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Table of Contents > Chapter 7


Lower West Side (continued)

The relocation of the Western Electric Company from I2th and Clinton to suburban Cicero in 1903 had important consequences for the future of this part of the Lower West Side. Just as the McCormick Reaper Works had been one of the area's main employers in the 1870s, the Western Electric Company provided jobs for thousands of area residents Moreover, the extension of the Metropolitan branch of the Douglas Park "L" to Cicero Avenue in 1907 offered fast inexpensive transportation to the Hawthorne plant and nearby factories. The population of South Lawndale grew rapidly as new homes and two-Hats were constructed on Marshall and Sacramento Boulevards and along the side streets between Western and Crawford (Pulaski) Avenues As Bohemians moved into South Lawndale they established new institutions and transplanted old ones. The Hubbard Memorial Bohemian Presbyterian Church for example, traced its roots to the John Hus Methodist Church established in 1891 at 24th and Sawyer. In 1915 the congregation dedicated a new church at 2520 S Lawndale Bohemian Catholics who moved to South Lawndale did not care to worship at the English-speaking parish of Blessed Sacrament at 22nd and Central Park. Instead, they formed two new parishes, St. Ludmilla (1891) at 24th and Albany and Blessed Agnes (1904) at 27th and Central Park. These Bohemian congregations built massive churches as well as parochial schools.

Just as they had in Pilsen, sokols and "free thought" schools took root in Czech California. Sokol Chicago, 2345 S. Kedzie, and Sokol Havlicek-Tyrs at 2619 S. Lawndale were important recreation and cultural centers in the new Bohemian neighborhood. In addition to supporting Czech language classes at Harrison and Farragut high schools, the community also maintained free thought schools such as Vojta Naprster, 2548 S. Homan, and Jan Neruda, 2659 S. Karlov (See Fig. 1).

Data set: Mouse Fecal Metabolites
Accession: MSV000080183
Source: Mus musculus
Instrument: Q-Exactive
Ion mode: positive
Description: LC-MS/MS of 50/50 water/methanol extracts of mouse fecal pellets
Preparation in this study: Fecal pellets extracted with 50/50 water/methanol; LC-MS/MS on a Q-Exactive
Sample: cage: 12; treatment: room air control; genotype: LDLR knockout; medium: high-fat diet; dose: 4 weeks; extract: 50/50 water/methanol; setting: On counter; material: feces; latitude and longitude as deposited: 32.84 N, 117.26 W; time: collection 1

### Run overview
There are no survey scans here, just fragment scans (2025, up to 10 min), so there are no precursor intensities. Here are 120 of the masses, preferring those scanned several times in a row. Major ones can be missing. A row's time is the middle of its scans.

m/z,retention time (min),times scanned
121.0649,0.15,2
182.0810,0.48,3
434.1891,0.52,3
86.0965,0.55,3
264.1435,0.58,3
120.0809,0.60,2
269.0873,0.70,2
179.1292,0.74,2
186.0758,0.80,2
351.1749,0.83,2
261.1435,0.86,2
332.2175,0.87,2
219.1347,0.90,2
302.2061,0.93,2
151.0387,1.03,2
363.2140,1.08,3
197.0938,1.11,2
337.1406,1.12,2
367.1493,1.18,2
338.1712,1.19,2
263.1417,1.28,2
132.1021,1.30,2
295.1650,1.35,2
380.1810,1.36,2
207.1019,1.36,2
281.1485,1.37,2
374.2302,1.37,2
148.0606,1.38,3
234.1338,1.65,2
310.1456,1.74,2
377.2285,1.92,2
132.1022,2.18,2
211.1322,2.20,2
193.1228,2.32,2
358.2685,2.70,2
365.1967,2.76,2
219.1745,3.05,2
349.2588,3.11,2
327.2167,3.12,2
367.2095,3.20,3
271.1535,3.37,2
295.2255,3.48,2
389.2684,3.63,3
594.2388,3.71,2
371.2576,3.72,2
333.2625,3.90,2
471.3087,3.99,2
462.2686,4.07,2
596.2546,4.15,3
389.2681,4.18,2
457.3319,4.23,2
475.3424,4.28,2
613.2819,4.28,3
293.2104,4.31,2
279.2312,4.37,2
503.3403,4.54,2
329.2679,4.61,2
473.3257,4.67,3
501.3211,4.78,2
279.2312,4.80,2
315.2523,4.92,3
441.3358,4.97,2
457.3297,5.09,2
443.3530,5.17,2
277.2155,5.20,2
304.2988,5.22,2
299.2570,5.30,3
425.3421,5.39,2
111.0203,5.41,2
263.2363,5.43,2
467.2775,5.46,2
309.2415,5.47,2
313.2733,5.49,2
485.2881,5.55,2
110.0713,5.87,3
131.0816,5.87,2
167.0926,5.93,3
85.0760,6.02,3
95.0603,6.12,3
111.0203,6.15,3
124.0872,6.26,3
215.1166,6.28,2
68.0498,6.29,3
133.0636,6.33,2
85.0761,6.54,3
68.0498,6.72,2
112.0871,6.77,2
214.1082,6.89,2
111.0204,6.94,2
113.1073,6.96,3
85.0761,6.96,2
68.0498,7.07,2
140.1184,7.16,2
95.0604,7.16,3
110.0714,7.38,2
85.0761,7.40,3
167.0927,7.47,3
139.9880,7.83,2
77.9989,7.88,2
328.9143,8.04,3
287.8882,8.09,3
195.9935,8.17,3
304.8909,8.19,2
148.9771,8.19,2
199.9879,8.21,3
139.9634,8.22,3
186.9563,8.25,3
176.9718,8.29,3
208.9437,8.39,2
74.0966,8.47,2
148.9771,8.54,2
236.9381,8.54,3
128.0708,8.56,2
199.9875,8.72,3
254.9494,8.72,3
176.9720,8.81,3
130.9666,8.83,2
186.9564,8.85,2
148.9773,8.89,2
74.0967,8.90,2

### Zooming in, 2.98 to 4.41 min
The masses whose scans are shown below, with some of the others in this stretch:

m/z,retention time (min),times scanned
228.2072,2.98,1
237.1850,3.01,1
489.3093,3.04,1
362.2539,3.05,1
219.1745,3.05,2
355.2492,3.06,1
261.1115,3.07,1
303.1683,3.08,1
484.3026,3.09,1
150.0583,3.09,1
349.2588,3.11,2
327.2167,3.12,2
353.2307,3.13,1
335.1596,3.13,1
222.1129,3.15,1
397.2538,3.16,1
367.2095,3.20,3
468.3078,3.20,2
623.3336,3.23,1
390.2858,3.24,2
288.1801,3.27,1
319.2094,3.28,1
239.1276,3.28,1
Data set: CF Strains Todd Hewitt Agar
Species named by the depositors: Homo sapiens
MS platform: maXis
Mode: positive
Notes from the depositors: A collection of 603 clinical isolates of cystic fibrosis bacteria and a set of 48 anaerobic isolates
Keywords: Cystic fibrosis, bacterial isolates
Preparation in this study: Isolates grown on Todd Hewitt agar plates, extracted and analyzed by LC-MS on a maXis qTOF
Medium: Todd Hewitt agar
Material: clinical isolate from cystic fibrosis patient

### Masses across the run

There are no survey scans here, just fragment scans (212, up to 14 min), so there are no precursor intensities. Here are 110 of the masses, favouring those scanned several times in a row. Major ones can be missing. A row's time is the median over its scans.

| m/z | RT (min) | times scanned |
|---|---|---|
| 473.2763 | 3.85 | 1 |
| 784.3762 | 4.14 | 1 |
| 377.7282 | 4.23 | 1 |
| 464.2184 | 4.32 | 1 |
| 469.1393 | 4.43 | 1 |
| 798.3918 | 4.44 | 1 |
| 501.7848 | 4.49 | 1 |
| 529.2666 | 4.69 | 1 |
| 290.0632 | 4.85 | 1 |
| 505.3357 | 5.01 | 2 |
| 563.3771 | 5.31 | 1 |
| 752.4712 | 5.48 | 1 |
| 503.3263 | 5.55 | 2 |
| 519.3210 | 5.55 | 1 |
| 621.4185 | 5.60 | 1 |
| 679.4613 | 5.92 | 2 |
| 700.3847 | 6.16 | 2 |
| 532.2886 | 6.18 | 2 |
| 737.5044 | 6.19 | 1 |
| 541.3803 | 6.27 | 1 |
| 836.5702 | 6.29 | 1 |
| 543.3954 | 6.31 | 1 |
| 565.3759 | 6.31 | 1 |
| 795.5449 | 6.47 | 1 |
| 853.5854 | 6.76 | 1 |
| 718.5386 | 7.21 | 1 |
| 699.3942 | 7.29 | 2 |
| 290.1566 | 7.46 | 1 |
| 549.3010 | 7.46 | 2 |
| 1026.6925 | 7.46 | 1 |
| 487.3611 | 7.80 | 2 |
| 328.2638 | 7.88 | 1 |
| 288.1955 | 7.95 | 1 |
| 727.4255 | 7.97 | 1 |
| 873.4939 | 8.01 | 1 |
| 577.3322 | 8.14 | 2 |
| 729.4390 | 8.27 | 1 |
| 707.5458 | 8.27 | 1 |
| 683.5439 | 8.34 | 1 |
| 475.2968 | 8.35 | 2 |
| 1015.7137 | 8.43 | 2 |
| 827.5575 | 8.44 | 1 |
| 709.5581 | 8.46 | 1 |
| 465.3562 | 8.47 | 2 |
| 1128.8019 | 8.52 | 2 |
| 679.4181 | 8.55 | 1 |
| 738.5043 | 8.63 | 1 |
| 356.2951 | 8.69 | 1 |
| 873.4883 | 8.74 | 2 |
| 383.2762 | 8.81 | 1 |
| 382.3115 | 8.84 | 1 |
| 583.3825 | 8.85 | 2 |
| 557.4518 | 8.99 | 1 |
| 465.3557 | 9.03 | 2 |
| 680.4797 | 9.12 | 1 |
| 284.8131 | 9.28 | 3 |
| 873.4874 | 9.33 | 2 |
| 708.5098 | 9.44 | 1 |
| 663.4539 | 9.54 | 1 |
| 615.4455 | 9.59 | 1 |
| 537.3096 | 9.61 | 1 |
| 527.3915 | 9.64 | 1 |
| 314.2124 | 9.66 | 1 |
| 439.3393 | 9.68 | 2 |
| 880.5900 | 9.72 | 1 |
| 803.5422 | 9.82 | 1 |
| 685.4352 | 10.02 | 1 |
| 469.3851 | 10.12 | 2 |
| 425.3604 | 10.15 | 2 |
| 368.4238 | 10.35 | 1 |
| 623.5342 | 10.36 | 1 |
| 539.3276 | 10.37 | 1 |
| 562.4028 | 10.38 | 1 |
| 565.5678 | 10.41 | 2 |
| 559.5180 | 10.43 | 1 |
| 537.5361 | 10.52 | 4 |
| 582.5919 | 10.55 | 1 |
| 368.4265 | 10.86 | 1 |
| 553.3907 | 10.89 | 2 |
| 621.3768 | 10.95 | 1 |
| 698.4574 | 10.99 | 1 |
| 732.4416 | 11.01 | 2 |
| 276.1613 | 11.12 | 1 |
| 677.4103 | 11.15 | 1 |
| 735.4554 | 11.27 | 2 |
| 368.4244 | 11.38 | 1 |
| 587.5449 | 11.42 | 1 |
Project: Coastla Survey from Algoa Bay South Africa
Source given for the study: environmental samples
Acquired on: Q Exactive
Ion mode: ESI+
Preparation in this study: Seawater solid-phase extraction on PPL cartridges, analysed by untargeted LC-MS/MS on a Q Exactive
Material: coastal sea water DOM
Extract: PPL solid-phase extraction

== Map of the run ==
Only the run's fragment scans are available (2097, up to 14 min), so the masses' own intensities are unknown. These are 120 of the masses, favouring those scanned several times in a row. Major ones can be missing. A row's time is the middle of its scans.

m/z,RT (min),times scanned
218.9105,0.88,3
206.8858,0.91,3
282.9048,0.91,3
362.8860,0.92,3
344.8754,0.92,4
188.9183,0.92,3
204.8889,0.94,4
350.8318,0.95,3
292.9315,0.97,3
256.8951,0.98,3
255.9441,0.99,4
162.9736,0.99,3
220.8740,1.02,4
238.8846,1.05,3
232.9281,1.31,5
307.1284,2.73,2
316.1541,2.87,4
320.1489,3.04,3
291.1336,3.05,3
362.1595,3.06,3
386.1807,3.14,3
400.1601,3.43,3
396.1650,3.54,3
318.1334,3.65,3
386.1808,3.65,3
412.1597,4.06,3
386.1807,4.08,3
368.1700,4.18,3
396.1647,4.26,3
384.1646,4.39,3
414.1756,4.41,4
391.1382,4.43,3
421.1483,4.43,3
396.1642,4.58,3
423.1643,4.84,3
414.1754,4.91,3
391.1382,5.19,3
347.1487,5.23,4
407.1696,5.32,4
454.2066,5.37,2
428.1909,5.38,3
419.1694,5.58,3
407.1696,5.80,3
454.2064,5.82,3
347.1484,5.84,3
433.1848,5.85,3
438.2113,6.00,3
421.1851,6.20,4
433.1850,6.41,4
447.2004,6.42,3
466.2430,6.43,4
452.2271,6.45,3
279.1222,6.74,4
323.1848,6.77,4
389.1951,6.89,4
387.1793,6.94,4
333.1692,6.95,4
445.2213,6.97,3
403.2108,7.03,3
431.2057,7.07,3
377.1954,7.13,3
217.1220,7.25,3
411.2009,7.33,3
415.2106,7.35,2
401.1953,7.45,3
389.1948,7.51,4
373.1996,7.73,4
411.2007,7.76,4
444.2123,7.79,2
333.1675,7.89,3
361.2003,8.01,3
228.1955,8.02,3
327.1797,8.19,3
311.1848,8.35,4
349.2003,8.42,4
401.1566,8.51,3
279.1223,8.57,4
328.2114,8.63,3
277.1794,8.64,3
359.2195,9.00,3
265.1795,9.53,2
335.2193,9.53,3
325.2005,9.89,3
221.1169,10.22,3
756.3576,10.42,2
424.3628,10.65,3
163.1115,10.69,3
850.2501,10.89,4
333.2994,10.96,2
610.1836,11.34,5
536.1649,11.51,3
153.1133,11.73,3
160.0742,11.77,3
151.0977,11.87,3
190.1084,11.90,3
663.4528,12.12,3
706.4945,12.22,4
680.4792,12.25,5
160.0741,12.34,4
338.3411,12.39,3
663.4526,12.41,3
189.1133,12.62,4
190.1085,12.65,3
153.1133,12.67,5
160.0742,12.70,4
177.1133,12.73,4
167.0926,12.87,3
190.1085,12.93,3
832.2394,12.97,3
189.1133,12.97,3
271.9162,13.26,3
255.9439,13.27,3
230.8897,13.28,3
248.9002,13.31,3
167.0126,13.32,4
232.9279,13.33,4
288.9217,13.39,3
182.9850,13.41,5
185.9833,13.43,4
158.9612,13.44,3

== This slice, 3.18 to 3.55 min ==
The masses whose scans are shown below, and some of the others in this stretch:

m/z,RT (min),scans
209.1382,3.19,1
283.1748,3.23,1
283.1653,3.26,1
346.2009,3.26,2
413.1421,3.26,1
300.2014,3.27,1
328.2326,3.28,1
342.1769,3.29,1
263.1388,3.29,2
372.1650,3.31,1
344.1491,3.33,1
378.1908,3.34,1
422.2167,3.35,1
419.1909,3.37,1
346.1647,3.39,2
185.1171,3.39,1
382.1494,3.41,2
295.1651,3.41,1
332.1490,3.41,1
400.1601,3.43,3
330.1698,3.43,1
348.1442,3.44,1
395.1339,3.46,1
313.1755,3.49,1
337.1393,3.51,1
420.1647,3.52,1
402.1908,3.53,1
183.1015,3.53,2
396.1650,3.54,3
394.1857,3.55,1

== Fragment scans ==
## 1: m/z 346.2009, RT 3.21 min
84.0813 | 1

Anton Cermak, the Lower West Side's most prominent politician, served as chairman of the Cook County Board before being elected mayor of Chicago in 1931. Cermak was responsible for the construction of a $7.5 million Criminal Court building at 26th and California, which opened-in his ward-on April 1, 1929. In 1871 this location was so remote from the center of the city that officials deemed it an appropriate spot for Chicago's bridewell, formerly at Polk and Wells Streets. Sixty years later the area was still Inaccessible by public transportation. According to one publication:

To get to the loop from this area is a tedious proposition at the best. Blue Island avenue cars on 26th street offer practically the only method.

But lack of convenient transportation to downtown Chicago did not hamper residential development. By the 1920s, the area around Marshall Boulevard had been completely built up. Indeed, when the parish of St. Roman was established in 1928 to relieve overcrowding at the older Polish parish of St. Casimir, there was no vacant land in the area. Eleven houses had to be razed to make way for the new church at 23rd and Washtenaw.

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Figure 1: The new Carter H. Harrison Technical High School at the intersection of Marshall and 24th Boulevards, c. 1916.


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